NGOs: GREATER GIB POWERS SHOULD COME WITH GREENER RESPONSIBILITY
Ed Miliband has called for the Green Investment Bank (GIB) to have “real powers to borrow and attract investment”. The United Kingdom Without Incineration Network (UKWIN) and Biofuelwatch  have responded by saying that any increase in funding or powers for the GIB should be linked to a responsibility to be greener in their investments.
Biofuelwatch & Campaign to STOP Genetically Engineered Trees press release – for immediate use Thursday 4th September 2014
Hundreds of groups call on Brazilian government to reject GE trees application by UK-registered company
Social and ecological justice organizations from around the world have signed two letters [1, 2] addressed to the Brazilian government calling on it to reject an application by UK-registered FuturaGene to plant the world’s first commercial-scale genetically engineered (GE) eucalyptus plantations.  FuturaGene is owned by Brazilian pulp and paper company Suzano, which was exposed last year for causing land conflicts over eucalyptus plantations linked to wood pellet exports to UK biomass power stations. 
Biofuelwatch media release – for immediate use Wednesday 25th June
Protesters target Green Bank Annual Review over dirty investments
Photographs available here: http://www.biofuelwatch.org.uk/2014/london-gib-photos/
Environmental groups  staged a protest at the first of two Green Investment Bank (GIB) Annual Review events in London this morning. Campaigners criticised the GIB for investing almost £200 million into “dirty” energy projects this year, including biomass power stations and waste incinerators. Local residents and members of the Avonmouth Coalition Against Big Biofuels also presented GIB Chairman Lord Smith with an open letter  highlighting fears over GIB finance for a deeply unpopular biomass power station, which will require some 1 million tonnes of imported wood each year.
18 organisations and individuals including three MSPs, Biofuelwatch, Friends of the Earth Scotland and residents of impacted areas, have published an open letter (see below) to the Green Investment Bank ahead of its Annual Review in Edinburgh this week. The letter calls on the GIB to revoke its loan to Drax Plc and to make commitments not to finance two consented big biomass power stations at Grangemouth and Rosyth, in Scotland.
A new website has been created to allow concerned residents to record experiences of living next door to the UK’s biggest biomass power station.
In Markinch and Glenrothes in Scotland, the biggest biomass power station in the UK has recently reached completion. It is unknown what the impacts of this development will be on nearby communities over the long-term, with some members of the community already experiencing difficulties such as noise pollution.
While it is too late to prevent the plant from operating, it is not too late to make sure that the operator, RWE, is held accountable to the local community. Markinch Community Concerns was set up with support from Biofuelwatch for just this purpose. The aim being to make sure that RWE keep their promises and that SEPA continues to monitor the situation in the best interests of the people directly affected. Gathering a collective body of evidence will also allow members of the community to have a bigger impact on informing decision making in the future, rather than registering individual complaints.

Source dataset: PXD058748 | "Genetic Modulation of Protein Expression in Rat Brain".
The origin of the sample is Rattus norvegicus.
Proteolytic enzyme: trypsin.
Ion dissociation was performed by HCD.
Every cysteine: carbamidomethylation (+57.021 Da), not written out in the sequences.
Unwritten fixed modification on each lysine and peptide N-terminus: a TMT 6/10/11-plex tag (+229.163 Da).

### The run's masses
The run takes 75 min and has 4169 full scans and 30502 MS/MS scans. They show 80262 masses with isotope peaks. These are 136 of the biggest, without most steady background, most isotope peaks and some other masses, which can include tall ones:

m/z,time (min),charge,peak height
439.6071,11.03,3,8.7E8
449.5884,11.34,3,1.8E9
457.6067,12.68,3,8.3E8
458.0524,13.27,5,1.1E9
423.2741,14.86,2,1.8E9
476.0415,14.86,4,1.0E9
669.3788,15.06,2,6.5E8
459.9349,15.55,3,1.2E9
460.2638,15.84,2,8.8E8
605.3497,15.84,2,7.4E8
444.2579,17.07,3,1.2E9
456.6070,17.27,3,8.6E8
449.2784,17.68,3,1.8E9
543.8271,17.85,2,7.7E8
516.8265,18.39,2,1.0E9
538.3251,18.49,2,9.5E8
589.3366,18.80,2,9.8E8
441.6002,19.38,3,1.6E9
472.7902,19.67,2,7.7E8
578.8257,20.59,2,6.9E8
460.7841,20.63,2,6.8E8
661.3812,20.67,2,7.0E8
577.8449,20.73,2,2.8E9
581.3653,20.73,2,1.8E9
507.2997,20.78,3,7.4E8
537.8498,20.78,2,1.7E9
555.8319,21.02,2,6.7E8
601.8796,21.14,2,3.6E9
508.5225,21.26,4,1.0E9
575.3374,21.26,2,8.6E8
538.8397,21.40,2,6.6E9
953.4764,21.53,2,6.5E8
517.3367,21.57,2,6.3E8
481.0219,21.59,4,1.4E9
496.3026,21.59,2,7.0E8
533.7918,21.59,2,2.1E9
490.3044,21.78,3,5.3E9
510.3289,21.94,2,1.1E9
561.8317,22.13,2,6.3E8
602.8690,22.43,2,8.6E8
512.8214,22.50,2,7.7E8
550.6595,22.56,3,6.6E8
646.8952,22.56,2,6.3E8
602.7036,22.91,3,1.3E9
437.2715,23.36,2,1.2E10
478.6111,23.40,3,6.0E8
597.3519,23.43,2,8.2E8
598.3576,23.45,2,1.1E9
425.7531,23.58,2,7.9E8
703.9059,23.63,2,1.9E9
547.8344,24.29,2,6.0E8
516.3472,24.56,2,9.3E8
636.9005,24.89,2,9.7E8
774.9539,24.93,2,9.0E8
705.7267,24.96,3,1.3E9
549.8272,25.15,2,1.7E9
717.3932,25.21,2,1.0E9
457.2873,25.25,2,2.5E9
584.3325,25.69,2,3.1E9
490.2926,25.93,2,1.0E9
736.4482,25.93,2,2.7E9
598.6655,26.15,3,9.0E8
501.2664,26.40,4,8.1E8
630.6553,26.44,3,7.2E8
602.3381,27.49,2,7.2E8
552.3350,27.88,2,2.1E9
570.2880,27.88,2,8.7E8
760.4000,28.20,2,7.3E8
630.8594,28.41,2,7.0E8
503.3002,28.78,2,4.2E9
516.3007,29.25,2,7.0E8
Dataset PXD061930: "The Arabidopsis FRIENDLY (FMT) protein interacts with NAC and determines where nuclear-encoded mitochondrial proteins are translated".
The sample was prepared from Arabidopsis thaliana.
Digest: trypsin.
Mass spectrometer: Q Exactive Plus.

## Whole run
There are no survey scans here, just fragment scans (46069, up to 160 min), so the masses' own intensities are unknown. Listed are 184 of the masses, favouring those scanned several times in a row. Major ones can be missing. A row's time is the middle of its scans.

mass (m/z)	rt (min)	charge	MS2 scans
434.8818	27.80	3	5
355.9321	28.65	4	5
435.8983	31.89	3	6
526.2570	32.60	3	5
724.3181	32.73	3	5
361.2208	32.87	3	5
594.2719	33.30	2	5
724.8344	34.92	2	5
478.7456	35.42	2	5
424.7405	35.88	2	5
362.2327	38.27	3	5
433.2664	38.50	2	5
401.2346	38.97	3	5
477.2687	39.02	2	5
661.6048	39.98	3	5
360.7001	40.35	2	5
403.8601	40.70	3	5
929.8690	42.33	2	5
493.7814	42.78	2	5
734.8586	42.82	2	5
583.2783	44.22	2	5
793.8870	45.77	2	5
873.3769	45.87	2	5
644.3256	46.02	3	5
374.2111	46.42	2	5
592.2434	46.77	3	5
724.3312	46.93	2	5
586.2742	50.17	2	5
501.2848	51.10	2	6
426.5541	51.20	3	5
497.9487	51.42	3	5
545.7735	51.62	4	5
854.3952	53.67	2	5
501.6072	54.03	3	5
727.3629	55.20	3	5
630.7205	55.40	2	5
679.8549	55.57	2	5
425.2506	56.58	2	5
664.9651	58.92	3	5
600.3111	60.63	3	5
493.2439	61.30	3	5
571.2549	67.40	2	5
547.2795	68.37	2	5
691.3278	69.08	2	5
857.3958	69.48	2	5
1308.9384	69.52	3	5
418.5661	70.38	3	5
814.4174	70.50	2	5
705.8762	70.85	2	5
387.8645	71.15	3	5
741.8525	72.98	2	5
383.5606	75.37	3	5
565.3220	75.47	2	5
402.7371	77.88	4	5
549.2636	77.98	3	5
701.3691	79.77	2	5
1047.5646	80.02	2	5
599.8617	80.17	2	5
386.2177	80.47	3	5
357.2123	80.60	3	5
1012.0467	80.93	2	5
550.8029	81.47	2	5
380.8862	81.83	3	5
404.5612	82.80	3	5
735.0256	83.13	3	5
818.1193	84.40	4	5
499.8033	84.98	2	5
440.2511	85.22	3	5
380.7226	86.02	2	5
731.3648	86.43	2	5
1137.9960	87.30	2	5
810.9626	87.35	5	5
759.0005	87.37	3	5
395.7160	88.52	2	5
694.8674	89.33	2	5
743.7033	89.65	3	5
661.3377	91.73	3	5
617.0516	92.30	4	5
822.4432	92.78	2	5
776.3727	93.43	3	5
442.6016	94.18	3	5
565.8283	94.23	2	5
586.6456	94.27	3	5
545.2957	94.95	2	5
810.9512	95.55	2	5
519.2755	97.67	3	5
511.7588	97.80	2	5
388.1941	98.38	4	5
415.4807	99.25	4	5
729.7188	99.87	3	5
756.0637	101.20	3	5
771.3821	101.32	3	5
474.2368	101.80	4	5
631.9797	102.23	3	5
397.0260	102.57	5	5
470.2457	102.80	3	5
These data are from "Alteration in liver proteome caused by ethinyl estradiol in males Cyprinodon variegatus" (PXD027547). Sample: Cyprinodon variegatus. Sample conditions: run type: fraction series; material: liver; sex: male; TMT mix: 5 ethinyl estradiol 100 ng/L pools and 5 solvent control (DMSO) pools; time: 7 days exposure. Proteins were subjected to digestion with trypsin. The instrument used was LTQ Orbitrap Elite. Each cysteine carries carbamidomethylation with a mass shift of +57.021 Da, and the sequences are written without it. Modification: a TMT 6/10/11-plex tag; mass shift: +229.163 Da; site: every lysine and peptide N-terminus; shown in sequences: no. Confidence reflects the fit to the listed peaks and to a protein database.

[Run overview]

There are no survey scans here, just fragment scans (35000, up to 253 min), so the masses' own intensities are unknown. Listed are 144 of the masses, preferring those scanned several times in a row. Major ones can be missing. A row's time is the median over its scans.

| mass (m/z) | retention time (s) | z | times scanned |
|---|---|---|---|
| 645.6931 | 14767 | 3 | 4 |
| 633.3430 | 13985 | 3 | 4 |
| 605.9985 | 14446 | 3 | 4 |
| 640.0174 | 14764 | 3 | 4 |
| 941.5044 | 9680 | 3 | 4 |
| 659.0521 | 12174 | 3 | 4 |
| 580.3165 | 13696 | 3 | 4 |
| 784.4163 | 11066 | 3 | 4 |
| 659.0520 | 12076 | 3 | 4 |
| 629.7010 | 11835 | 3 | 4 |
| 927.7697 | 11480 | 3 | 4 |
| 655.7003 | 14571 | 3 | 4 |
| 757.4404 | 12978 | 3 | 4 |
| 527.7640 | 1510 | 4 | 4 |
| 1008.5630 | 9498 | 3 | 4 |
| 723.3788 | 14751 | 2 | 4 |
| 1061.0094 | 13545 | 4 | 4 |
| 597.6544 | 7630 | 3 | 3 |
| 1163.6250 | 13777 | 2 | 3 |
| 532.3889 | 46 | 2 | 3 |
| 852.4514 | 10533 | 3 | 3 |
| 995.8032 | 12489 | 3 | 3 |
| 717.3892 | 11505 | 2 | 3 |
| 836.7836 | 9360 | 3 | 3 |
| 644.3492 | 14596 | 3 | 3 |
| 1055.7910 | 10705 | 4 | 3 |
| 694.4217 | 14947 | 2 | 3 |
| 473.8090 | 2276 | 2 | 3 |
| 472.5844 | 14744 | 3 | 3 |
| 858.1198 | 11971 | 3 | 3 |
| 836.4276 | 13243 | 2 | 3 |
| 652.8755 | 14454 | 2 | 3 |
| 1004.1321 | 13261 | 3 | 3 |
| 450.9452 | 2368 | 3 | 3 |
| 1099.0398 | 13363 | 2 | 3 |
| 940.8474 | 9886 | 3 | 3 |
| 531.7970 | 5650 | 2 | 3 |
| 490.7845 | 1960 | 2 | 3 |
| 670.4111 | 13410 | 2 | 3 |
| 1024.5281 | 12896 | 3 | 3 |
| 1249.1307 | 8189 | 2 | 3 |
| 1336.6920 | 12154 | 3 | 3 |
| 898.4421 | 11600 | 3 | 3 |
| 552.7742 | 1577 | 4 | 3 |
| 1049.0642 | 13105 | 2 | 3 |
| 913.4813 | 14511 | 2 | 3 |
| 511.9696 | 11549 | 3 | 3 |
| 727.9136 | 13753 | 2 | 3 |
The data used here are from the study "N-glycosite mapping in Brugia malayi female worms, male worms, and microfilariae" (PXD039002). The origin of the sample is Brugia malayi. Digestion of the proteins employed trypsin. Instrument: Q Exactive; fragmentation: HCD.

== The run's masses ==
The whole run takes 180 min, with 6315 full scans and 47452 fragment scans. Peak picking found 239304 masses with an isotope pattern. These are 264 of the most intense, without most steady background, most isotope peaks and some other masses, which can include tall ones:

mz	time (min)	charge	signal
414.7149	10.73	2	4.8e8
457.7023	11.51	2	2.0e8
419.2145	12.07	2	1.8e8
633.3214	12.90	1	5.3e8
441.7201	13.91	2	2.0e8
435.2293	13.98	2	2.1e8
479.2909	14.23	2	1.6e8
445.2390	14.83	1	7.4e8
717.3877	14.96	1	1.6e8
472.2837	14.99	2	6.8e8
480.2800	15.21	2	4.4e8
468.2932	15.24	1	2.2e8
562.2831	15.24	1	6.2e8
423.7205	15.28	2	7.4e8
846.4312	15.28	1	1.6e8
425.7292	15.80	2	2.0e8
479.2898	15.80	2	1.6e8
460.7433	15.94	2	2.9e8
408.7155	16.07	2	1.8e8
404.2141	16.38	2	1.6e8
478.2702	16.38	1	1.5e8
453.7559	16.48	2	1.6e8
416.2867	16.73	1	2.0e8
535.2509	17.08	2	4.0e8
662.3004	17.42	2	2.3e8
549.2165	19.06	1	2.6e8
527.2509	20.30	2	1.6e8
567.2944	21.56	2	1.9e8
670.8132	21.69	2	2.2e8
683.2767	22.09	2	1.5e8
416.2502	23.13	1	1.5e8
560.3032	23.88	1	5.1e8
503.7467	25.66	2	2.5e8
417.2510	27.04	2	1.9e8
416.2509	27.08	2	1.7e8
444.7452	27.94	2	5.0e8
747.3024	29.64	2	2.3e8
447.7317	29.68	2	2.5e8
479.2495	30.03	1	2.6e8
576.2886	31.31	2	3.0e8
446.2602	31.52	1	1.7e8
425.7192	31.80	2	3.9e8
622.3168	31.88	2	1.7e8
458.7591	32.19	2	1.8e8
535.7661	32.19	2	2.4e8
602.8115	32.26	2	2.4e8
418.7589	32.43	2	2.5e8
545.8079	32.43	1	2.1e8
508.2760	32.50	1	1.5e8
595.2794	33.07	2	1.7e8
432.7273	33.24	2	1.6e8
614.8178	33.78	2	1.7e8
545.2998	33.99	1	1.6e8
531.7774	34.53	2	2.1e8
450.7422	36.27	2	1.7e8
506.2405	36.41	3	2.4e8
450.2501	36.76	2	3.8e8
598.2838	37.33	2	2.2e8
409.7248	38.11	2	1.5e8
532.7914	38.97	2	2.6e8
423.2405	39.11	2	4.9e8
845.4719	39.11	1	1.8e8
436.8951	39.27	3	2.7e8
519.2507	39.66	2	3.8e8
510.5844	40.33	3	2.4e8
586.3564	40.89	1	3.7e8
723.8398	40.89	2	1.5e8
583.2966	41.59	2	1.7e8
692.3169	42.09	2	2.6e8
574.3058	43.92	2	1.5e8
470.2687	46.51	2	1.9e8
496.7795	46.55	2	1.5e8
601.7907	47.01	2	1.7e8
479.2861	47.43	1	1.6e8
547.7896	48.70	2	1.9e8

The website encourages people experiencing impacts from the power station to share their stories and to register their complaint with SEPA. The site is supported by a facebook group.
You can visit the site here
Biomass Emergency - Video by Reel News, UK Continue reading Video by Reel News: Biomass Emergency
RWE’s biomass power station in Markinch: What might the environmental and public health impacts be?, Biofuelwatch briefing, updated October 2014
+ Drax have been guaranteed subsidies for converting a second of their six coal power station units to biomass. Each converted unit will require pellets made from 5.5 million tonnes of wood  – that is wood from slow-growing whole trees, the only type of biomass that can be burned in converted power stations . They are already in receipt of subsidies for their first converted unit – £190 million a year at full capacity – and now they have been guaranteed at least £250 million a year for converting another unit.
+ RWE Npower have been guaranteed subsidies for converting the 420 MW Lynemouth Power Station to biomass. This woud require pellets made from 3.3 million tonnes of wood a year. RWE bought Lynemouth Power Station, complete with planning permission to convert, in late 2012; Continue reading DECC’s latest renewable electricity subsidy guarantees threaten forests, communities and climate
For immediate use Wednesday 23rd April 2014
Photographs available here: http://www.biofuelwatch.org.uk/2014/drax-protest-photos/ Continue reading Anti-biomass and coal Campaigners disrupt Drax AGM and call for UK’s most polluting power station to close